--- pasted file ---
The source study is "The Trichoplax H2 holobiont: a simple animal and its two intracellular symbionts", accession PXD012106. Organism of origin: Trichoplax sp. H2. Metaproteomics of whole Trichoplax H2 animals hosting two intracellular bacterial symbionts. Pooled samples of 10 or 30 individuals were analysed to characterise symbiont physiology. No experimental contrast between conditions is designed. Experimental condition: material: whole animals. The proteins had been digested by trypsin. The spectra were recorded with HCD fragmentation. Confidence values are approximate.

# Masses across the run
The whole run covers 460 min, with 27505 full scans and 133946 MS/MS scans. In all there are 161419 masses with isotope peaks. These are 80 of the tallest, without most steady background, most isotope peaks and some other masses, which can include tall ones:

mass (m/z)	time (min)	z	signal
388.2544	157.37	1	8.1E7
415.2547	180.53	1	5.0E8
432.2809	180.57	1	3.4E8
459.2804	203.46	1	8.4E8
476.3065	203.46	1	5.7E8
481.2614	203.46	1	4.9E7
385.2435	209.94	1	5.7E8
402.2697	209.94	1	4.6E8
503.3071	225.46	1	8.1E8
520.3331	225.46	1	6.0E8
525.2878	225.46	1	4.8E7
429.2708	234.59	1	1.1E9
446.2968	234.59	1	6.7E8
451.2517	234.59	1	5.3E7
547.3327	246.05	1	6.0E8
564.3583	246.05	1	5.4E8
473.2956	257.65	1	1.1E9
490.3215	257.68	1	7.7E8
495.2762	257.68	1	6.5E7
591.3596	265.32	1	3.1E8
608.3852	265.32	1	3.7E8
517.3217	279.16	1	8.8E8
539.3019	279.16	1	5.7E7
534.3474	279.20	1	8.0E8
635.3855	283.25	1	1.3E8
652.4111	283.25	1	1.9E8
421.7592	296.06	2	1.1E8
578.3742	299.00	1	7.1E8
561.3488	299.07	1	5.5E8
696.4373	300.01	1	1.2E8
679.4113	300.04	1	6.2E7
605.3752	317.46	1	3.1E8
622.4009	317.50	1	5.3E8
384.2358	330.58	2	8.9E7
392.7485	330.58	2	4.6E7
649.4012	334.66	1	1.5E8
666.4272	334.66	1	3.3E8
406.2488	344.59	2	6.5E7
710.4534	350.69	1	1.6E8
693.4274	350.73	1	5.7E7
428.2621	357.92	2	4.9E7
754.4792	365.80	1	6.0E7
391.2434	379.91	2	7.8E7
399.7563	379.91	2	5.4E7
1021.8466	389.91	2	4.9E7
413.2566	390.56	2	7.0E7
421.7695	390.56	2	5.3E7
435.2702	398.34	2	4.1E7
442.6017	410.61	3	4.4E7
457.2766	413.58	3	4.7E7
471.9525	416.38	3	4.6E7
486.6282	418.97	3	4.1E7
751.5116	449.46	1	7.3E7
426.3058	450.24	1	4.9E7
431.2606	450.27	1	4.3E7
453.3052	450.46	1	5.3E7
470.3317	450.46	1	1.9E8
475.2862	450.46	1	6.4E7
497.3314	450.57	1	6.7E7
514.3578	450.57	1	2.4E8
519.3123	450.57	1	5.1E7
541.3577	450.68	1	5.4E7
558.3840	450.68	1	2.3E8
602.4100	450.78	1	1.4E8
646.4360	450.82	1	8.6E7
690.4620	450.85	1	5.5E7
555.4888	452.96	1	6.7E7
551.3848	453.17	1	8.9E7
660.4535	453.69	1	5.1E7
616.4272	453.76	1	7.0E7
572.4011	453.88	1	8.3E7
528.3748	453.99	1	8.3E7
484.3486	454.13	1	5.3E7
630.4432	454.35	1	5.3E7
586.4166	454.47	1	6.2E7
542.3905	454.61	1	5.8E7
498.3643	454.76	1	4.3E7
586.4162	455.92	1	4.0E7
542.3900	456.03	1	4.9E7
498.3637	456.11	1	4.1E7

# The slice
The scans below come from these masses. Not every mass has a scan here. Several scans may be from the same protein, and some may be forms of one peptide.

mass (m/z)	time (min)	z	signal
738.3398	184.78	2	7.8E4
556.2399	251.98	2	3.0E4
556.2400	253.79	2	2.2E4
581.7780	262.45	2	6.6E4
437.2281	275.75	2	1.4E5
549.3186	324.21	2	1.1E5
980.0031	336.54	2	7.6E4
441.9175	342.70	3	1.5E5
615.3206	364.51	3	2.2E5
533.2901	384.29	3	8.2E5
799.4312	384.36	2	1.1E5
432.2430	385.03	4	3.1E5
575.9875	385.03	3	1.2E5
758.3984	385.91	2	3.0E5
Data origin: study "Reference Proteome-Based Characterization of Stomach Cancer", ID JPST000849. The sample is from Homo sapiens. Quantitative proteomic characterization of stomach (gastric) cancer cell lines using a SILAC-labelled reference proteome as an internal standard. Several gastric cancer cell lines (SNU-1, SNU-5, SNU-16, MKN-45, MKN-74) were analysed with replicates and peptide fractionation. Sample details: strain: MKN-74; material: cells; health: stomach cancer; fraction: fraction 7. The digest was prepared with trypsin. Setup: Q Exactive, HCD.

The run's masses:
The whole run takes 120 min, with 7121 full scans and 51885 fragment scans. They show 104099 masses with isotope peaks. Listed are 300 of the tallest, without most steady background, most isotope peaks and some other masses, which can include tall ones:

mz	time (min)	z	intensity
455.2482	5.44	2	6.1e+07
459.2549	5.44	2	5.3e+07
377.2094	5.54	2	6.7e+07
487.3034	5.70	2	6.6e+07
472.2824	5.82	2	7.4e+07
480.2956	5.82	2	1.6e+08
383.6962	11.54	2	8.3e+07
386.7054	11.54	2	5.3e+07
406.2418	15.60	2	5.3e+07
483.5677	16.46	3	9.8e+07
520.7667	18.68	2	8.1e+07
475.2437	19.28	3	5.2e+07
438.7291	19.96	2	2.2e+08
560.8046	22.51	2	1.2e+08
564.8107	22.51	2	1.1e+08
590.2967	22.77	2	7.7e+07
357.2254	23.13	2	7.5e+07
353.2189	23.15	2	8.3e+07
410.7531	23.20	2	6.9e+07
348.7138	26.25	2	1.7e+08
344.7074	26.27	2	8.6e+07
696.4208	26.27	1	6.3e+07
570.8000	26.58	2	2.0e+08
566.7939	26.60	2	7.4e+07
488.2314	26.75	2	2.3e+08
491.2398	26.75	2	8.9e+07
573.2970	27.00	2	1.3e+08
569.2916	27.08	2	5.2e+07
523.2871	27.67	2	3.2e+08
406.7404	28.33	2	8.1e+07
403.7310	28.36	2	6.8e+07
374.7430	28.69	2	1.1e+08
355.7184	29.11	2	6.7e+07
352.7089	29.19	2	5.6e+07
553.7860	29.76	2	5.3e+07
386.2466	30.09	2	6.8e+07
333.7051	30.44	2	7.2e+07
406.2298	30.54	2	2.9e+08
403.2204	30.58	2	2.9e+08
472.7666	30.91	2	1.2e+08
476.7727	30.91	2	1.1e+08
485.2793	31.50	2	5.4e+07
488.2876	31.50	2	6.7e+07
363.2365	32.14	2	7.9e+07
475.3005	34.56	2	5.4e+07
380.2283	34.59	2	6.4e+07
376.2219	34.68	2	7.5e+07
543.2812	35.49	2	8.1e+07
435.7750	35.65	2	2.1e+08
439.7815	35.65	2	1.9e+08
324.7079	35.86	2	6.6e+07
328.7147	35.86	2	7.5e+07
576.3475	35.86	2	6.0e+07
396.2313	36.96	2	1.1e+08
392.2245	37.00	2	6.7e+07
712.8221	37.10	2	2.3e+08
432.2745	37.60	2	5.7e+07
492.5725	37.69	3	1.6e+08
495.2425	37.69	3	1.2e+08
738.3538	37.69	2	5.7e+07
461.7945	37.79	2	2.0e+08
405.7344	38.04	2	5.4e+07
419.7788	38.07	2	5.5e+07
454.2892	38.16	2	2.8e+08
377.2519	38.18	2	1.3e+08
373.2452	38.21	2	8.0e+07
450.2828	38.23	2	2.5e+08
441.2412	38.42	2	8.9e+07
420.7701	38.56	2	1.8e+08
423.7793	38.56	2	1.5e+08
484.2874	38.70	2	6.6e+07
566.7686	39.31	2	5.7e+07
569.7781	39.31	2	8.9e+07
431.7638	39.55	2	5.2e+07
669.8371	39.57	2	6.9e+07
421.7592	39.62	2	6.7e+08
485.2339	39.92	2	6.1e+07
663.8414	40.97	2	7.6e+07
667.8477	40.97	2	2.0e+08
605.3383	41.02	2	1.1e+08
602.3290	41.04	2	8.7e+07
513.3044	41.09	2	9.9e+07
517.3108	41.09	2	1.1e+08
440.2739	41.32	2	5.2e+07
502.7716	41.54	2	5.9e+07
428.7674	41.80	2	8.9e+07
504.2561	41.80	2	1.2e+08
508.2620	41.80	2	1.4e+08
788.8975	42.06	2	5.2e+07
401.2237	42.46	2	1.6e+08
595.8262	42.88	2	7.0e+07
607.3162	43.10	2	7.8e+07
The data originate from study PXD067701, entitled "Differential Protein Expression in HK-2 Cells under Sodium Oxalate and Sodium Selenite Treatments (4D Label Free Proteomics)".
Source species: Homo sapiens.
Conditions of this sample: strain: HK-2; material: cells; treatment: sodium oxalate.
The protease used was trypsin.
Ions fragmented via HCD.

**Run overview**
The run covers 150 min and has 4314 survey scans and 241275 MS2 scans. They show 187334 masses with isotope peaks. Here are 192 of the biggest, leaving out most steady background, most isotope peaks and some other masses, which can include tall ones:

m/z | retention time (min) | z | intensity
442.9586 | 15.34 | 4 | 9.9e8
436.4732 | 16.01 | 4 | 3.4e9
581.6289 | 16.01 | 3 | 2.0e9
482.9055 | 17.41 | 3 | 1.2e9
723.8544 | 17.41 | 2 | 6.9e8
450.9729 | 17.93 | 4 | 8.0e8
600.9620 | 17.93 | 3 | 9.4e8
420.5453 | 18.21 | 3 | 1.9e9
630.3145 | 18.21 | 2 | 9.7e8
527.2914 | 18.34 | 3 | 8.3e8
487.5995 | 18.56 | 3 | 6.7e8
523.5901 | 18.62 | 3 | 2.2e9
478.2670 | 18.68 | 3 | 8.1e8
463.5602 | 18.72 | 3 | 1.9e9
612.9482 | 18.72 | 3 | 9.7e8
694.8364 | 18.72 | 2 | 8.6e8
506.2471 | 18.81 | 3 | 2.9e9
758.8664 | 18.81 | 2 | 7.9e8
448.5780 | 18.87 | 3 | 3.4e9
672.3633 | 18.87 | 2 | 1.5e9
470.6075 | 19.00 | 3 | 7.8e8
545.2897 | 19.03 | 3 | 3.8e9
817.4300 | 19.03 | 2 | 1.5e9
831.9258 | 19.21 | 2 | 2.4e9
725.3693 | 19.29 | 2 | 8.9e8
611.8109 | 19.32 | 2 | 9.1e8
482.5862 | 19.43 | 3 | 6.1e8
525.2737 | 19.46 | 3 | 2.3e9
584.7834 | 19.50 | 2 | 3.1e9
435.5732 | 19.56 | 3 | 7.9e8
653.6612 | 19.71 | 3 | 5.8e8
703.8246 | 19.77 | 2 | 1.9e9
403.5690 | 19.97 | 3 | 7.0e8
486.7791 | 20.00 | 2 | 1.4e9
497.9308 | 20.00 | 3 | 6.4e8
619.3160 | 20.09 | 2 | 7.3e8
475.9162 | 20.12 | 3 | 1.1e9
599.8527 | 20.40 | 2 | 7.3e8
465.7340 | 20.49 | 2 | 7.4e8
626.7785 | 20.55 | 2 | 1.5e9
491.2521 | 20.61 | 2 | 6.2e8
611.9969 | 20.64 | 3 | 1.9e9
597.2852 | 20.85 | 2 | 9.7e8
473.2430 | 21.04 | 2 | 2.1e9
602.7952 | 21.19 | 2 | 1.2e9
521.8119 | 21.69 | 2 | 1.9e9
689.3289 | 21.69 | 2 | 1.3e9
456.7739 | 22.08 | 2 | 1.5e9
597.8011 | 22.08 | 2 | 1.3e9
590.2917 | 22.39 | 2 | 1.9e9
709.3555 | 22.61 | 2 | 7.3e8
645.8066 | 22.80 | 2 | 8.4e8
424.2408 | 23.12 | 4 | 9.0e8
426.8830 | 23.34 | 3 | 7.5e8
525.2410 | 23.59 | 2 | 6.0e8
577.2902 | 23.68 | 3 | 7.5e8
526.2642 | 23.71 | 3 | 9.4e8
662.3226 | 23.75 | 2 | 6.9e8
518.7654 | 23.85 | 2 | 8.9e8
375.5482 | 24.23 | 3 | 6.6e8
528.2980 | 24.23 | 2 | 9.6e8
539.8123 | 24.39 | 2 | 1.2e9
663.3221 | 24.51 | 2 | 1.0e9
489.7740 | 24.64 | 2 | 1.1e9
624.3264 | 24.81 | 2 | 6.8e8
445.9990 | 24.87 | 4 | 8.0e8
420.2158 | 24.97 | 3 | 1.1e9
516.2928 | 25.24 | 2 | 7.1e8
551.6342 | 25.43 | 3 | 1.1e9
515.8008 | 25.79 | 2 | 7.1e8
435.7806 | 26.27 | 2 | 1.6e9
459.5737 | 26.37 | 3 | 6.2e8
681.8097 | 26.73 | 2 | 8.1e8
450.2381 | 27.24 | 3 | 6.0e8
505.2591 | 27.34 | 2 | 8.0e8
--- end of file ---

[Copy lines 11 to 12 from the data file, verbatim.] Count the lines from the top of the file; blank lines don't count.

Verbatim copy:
385.2435	209.94	1	5.7E8
402.2697	209.94	1	4.6E8